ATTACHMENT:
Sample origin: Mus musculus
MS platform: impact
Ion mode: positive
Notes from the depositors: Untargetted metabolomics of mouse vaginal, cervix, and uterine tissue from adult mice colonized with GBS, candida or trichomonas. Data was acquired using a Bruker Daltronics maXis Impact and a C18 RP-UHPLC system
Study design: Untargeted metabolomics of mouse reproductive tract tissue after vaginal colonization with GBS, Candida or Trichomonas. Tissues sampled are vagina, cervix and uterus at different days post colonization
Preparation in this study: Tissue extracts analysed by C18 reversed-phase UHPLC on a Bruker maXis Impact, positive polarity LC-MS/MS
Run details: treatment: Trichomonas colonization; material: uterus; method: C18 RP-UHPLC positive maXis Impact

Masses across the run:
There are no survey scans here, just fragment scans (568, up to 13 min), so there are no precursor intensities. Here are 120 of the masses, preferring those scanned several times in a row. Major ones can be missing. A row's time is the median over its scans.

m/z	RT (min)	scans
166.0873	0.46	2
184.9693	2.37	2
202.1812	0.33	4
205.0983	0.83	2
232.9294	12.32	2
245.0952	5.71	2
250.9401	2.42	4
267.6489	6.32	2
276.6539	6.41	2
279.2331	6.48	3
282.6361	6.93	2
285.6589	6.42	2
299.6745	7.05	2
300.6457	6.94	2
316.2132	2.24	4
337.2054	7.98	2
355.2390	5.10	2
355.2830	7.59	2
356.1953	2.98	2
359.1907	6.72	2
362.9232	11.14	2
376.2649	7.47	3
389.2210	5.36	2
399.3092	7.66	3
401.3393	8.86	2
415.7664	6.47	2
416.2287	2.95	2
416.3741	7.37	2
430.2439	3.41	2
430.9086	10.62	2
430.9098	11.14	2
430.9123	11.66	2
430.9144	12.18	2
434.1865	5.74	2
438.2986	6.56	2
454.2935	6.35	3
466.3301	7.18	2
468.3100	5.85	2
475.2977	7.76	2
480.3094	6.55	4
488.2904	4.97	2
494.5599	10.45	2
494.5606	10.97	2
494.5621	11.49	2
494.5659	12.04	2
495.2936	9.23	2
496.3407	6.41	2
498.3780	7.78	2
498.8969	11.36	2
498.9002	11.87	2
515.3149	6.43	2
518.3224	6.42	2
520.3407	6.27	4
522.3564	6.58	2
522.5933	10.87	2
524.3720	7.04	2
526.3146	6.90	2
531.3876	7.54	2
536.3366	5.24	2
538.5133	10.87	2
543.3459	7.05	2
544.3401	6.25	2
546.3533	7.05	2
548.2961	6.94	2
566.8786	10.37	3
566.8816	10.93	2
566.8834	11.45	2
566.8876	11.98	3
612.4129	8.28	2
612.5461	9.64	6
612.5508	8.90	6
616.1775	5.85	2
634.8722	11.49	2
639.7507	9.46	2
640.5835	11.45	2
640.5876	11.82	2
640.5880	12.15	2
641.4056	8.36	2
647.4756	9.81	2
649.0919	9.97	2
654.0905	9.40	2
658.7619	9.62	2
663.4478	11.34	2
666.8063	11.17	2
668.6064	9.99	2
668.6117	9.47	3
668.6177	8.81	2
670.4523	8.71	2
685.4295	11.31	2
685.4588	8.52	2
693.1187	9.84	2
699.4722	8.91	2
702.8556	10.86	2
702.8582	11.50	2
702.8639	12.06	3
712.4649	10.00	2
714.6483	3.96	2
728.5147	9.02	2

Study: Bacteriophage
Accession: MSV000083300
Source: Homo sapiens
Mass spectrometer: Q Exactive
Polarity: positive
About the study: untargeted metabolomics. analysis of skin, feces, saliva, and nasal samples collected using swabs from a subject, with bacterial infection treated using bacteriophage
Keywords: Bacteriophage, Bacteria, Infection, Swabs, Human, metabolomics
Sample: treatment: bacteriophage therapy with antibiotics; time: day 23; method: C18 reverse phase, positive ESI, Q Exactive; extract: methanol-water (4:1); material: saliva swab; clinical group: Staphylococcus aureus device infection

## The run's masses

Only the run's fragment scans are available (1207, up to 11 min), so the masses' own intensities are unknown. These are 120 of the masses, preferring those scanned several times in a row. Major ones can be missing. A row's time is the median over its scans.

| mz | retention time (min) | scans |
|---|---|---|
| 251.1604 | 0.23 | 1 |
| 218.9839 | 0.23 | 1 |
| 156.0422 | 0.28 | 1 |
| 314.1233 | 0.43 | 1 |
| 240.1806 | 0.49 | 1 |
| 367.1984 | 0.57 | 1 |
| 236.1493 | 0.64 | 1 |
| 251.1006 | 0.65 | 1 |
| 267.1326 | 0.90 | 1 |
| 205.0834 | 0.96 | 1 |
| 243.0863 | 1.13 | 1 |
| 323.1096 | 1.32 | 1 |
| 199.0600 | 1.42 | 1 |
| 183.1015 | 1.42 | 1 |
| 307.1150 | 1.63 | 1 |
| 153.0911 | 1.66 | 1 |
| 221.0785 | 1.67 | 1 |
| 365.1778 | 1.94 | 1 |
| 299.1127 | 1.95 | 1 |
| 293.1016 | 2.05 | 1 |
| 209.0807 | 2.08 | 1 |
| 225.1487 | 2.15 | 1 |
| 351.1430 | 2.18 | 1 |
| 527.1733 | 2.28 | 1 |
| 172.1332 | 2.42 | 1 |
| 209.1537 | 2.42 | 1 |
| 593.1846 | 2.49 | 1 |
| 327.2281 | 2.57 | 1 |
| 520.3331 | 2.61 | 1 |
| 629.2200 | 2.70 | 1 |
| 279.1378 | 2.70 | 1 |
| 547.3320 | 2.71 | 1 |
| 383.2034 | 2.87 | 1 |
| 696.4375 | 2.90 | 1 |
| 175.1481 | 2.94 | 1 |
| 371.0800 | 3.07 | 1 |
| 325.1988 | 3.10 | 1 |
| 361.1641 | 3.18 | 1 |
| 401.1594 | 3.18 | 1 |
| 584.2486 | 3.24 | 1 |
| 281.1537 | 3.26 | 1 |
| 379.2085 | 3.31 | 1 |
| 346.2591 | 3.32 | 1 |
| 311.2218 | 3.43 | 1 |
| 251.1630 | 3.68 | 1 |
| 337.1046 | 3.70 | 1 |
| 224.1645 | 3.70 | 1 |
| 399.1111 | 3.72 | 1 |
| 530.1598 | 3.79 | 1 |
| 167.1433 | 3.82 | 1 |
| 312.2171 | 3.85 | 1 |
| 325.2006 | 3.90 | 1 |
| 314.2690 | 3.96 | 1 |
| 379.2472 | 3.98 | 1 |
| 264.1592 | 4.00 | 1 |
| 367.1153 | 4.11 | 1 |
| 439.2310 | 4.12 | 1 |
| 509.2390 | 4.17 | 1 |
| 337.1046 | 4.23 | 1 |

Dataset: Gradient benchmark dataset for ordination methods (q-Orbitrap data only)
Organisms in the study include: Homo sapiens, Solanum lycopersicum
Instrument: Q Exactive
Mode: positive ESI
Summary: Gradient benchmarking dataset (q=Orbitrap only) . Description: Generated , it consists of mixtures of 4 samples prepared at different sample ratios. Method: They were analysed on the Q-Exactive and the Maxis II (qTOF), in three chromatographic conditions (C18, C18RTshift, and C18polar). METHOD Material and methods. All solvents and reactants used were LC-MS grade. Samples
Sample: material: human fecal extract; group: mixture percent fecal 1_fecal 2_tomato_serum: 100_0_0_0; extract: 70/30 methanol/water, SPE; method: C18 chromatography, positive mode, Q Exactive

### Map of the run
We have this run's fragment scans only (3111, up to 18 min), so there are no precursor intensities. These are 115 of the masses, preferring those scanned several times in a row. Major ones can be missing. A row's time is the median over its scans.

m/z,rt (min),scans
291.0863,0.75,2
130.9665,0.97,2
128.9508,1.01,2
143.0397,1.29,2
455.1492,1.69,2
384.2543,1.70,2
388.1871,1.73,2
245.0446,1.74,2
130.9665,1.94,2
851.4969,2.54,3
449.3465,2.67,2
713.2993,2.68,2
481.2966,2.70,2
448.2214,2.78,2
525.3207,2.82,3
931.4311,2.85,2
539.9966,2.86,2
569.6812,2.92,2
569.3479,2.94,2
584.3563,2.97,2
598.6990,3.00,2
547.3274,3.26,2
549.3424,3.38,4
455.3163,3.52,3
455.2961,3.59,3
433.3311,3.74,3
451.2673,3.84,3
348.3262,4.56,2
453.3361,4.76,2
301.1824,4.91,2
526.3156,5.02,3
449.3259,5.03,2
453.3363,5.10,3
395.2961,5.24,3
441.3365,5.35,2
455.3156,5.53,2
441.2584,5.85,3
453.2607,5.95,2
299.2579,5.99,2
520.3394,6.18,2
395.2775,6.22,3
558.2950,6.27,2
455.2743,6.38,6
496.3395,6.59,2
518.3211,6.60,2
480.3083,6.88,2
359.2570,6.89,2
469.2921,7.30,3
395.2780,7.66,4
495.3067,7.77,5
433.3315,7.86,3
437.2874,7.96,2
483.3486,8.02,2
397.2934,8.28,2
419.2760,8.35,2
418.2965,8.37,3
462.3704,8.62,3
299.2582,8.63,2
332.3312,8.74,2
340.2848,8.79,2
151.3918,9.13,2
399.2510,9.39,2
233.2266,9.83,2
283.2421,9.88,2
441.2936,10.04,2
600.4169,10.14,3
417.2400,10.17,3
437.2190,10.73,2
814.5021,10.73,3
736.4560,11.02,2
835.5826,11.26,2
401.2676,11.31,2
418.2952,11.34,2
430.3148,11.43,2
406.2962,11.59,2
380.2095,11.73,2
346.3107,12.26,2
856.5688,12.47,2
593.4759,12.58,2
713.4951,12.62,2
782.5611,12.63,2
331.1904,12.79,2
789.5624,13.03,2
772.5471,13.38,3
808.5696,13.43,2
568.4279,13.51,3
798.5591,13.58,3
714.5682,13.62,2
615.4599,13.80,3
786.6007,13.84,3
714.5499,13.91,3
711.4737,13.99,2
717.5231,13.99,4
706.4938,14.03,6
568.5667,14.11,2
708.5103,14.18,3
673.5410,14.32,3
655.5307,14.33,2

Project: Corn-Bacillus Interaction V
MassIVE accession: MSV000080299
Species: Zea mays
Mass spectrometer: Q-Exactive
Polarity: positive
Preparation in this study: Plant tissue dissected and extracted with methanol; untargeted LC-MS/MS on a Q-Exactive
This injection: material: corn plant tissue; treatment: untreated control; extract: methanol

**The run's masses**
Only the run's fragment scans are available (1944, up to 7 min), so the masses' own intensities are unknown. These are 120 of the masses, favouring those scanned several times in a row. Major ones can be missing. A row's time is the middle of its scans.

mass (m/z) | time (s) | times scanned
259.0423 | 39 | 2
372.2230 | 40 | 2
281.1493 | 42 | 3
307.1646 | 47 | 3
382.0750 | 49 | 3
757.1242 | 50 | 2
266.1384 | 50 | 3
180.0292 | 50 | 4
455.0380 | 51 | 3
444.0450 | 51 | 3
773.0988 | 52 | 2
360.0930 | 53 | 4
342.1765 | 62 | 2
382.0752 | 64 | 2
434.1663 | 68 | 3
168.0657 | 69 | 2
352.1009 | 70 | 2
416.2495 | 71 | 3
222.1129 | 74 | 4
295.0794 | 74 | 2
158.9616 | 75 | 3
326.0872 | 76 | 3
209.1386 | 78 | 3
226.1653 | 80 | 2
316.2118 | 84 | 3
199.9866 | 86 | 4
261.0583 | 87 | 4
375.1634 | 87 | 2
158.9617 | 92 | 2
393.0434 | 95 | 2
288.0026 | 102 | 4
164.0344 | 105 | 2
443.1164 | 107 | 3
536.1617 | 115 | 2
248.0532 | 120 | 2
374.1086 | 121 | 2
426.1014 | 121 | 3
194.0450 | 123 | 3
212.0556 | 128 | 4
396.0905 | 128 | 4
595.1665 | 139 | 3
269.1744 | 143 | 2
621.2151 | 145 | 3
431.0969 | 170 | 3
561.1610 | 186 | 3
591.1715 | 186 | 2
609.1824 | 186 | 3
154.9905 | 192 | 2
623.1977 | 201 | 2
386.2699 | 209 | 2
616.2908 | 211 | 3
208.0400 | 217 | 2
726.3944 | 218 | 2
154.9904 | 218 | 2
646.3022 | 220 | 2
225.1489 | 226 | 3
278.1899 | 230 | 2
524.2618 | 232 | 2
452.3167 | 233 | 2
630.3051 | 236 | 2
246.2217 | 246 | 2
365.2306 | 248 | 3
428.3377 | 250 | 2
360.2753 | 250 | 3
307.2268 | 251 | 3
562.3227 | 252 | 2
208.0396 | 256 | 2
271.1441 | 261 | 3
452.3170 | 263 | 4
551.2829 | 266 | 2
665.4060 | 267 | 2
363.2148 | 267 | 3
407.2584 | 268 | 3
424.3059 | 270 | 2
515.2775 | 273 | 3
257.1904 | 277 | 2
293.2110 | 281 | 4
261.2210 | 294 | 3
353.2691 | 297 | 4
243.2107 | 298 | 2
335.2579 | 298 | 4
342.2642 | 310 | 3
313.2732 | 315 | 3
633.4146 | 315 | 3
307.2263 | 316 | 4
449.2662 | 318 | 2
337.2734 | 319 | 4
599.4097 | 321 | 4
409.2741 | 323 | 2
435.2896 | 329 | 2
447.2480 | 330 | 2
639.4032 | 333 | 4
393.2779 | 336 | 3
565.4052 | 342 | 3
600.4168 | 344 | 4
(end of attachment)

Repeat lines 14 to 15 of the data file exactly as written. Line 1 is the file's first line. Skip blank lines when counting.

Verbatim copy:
205.0983	0.83	2
232.9294	12.32	2